East Kent Hospitals University NHS Foundation trust will alert medical staff in real time about acute kidney injury patients, starting this month.

The trust is the first to trial the new Notify application from DocCom.

East Kent Hospitals renal research registrar Dr Michael Bedford said the trust is trialling the mobile medical alerting service to let medical teams know when a patient has an acute kidney injury.

He said there has been a lot of focus in recent years on AKI due to recognition that it is not recognised and managed well, leading to bad outcomes for patients.

The trust set up a system for alerting teams about AKI patients based on their pathology results, however this was always a day behind and relied on staff logging in to see lists of patients and then alerting other relevant staff.

Dr Bedford explained that the trust worked with DocCom to develop a system that works in real time and notifies the relevant staff involved in a patient’s care directly via a mobile device, rather than relying on phone calls, pagers or bleeps in busy hospitals.

“As soon as the kidney blood test becomes available, within two minutes our system will assess it and compare to previous tests to see if it’s AKI and if it is, alerts are sent out via the DocCom platform,” he told EHI.

Different sets of people are alerted if a patient is identified as being in stage one, two or three of AKI. Follow-up alerts let them know about any changes to their condition or whether further blood tests need to be ordered.

Once alerted, the medical team, often spread across multiple sites, can discuss the next steps via a social media system of messaging and responding. This keeps everyone in the loop about a patient’s care and ensures that advice given is documented.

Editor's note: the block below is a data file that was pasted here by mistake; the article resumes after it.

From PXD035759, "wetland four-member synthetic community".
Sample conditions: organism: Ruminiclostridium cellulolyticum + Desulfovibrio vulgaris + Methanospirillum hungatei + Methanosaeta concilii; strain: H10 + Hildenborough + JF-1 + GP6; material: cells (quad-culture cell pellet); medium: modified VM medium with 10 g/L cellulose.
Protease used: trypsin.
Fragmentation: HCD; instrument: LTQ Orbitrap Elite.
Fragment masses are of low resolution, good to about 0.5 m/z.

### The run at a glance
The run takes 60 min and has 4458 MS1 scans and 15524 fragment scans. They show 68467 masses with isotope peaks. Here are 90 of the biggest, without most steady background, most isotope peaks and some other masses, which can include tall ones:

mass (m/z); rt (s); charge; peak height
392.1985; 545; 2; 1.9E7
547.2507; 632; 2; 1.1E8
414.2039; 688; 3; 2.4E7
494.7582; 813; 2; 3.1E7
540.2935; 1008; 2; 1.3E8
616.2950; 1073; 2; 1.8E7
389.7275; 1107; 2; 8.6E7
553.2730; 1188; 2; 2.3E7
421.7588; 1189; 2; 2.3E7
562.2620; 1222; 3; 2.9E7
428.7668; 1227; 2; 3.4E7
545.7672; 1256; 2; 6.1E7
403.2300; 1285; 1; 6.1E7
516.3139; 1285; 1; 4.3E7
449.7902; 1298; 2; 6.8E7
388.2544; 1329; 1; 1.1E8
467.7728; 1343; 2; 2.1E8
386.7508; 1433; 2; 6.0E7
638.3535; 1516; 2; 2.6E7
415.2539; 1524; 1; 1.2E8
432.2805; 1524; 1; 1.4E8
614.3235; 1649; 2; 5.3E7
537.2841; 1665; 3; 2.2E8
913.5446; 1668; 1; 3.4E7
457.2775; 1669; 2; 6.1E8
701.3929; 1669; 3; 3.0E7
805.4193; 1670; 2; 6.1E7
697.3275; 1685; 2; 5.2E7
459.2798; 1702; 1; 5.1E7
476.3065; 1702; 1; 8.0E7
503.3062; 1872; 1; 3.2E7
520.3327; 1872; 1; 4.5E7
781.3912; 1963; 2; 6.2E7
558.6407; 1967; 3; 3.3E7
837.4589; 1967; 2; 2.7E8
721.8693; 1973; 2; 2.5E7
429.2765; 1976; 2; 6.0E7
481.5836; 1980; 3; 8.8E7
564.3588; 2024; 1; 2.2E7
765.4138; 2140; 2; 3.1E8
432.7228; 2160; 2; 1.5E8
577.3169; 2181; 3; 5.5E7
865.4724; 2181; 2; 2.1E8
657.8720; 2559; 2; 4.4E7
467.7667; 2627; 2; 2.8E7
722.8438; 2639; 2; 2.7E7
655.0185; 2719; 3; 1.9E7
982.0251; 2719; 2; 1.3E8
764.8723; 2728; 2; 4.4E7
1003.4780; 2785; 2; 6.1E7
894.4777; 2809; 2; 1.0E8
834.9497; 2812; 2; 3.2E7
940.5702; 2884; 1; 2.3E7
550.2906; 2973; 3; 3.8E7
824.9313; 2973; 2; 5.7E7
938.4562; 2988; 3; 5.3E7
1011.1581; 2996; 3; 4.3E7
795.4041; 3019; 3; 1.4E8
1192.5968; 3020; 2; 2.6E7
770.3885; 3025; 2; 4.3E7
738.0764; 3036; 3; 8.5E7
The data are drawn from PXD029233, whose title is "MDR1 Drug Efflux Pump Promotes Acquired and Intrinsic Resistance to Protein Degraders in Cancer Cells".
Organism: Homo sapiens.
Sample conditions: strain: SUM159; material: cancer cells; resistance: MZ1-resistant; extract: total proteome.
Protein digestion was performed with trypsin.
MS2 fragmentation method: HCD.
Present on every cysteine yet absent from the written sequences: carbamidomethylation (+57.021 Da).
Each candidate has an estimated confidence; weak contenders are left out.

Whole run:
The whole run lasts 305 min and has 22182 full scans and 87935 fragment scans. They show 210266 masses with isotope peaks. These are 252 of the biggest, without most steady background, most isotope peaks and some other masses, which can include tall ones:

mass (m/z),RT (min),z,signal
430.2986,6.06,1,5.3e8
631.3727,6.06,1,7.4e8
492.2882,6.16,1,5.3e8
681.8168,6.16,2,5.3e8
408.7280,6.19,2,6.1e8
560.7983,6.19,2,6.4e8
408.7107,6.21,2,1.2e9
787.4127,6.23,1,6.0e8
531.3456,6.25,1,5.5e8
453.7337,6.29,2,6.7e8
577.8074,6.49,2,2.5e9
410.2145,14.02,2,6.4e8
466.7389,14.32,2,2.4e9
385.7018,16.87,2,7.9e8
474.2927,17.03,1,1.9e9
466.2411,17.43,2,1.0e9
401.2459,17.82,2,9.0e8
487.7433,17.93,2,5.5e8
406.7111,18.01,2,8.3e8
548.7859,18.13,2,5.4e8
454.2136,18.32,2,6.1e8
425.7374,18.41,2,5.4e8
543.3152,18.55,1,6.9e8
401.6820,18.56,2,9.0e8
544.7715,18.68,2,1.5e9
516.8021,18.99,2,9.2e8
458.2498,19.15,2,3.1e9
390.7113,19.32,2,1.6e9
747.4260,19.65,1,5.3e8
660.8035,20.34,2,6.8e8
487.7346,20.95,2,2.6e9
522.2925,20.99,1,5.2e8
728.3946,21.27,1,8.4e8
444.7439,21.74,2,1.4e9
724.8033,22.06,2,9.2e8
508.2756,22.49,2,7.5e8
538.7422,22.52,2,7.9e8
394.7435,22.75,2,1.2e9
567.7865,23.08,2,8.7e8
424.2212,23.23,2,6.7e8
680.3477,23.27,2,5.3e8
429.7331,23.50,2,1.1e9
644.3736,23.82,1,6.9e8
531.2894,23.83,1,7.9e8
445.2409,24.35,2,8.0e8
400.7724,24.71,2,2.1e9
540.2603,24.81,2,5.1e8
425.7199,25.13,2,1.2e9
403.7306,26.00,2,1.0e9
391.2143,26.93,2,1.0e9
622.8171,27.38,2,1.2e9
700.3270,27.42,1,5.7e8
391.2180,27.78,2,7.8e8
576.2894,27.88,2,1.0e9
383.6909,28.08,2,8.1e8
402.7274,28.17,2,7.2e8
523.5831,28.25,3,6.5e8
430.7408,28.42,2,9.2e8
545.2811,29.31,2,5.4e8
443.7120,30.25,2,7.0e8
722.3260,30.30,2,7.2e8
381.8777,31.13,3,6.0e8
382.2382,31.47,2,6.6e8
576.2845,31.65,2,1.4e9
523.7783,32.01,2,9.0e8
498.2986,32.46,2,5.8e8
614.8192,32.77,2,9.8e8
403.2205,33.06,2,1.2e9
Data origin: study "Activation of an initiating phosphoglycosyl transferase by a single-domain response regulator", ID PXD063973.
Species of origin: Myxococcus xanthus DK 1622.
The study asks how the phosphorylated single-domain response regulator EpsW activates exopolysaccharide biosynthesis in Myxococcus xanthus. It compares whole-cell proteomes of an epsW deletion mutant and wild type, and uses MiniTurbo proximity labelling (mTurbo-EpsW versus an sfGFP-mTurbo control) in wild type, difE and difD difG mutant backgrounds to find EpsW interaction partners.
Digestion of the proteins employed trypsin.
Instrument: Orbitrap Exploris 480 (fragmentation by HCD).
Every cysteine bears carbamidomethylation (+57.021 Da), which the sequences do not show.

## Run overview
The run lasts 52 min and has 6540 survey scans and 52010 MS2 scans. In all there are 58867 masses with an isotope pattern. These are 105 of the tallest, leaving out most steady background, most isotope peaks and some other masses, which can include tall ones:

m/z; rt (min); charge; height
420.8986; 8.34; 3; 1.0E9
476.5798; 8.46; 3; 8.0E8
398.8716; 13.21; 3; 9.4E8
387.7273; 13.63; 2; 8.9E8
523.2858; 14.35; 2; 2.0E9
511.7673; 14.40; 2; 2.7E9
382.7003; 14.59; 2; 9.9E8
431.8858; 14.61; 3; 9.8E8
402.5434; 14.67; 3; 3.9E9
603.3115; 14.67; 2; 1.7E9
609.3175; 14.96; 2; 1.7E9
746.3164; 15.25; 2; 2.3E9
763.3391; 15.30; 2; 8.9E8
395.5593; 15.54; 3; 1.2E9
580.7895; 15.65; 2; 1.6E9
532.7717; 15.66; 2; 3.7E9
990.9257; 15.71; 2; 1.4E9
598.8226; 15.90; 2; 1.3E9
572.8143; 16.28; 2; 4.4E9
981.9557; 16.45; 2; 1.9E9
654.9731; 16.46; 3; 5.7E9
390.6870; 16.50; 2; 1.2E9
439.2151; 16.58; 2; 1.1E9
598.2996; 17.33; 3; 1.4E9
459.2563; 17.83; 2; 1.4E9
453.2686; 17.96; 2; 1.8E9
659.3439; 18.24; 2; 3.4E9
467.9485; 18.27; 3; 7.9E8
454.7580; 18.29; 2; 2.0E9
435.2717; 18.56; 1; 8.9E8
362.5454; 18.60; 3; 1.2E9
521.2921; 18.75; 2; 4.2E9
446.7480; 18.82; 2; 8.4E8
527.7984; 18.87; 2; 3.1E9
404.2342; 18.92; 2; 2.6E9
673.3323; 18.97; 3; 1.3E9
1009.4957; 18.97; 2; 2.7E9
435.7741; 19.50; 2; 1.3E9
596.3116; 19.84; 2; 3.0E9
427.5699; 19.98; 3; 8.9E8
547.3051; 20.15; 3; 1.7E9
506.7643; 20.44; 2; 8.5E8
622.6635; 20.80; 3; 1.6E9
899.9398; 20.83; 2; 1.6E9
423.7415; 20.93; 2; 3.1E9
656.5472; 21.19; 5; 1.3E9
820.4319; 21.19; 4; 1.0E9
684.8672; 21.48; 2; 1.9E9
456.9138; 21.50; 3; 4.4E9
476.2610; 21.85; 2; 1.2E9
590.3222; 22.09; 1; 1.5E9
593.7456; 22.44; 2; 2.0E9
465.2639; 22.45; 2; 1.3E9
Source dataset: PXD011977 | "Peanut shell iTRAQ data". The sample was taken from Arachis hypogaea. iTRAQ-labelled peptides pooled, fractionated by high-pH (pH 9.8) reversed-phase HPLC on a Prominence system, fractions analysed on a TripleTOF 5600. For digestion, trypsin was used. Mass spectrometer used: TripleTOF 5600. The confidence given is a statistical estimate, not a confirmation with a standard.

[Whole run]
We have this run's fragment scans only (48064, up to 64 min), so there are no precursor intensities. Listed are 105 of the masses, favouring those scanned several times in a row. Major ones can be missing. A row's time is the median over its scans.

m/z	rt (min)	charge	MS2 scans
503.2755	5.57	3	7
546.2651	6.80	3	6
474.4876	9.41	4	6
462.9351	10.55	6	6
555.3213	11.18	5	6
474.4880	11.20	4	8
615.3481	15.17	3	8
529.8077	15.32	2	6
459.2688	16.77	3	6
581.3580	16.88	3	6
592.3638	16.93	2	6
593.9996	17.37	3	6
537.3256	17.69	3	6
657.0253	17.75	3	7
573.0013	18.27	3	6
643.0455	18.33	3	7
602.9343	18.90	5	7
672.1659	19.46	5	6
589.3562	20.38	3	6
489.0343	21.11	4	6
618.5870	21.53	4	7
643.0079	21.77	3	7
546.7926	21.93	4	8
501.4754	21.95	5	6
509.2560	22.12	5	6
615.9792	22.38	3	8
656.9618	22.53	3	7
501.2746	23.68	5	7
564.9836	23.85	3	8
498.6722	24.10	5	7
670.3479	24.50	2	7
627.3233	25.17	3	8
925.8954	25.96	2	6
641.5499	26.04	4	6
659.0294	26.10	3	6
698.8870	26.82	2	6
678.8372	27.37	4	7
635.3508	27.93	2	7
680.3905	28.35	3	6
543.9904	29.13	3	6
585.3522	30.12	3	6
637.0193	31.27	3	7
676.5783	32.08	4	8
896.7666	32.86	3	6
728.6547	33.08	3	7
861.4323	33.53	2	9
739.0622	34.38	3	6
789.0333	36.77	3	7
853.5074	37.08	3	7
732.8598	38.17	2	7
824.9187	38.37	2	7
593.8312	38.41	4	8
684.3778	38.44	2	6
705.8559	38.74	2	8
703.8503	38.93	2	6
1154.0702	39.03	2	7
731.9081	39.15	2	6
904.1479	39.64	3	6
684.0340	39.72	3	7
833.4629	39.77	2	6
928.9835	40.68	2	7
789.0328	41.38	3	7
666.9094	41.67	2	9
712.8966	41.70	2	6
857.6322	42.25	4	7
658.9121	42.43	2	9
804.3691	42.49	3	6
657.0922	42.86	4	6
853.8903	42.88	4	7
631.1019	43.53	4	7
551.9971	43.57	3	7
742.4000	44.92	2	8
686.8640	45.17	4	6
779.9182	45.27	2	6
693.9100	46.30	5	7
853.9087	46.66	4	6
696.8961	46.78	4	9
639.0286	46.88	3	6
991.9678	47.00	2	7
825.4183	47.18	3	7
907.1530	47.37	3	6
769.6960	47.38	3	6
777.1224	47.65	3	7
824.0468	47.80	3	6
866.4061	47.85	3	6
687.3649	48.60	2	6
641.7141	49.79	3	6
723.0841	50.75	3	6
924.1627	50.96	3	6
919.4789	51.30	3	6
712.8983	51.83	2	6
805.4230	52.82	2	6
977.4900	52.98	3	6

“The problem previously was when a renal consultant gave advice to the medical team and I know they have given advice, but when I review the notes, there’s no documentation of anything,” said Dr Bedford.

“This now goes into the feed and instantly the medical team will be able to see it and everyone knows what has been said and done.”

The alerting system is about preventing the progression of AKI because managing it is relatively simple once identified, he added.

Within the trust, all junior doctors are provided with iPods, while outreach nurses and consultants have iPads.

In the future, the alerting system will work on all mobile devices.

Initial testing is with a few medical teams, but if all goes well, the aim is to roll it out across all teams in the trust.

DocCom founder Dr Jon Shaw said the NHS is heavily reliant on out of date technology such as pagers and bleeps for communication. Problems communicating mean patients are often waiting around in hospital beds for things to happen.

DocCom models itself on modern social media networking based on connecting groups of people and facilitating information sharing and discussion. All the information is encrypted and secure and it can link into clinical information systems such as radiology and pathology to allow data to be pushed out to frontline staff.

“We need to turn healthcare delivery on its head with information driving care by getting to the right person at the right time, that’s all about getting critical data in front of the clinician and allowing them to rapidly confer and make decisions about each individual patient,” said Dr Shaw.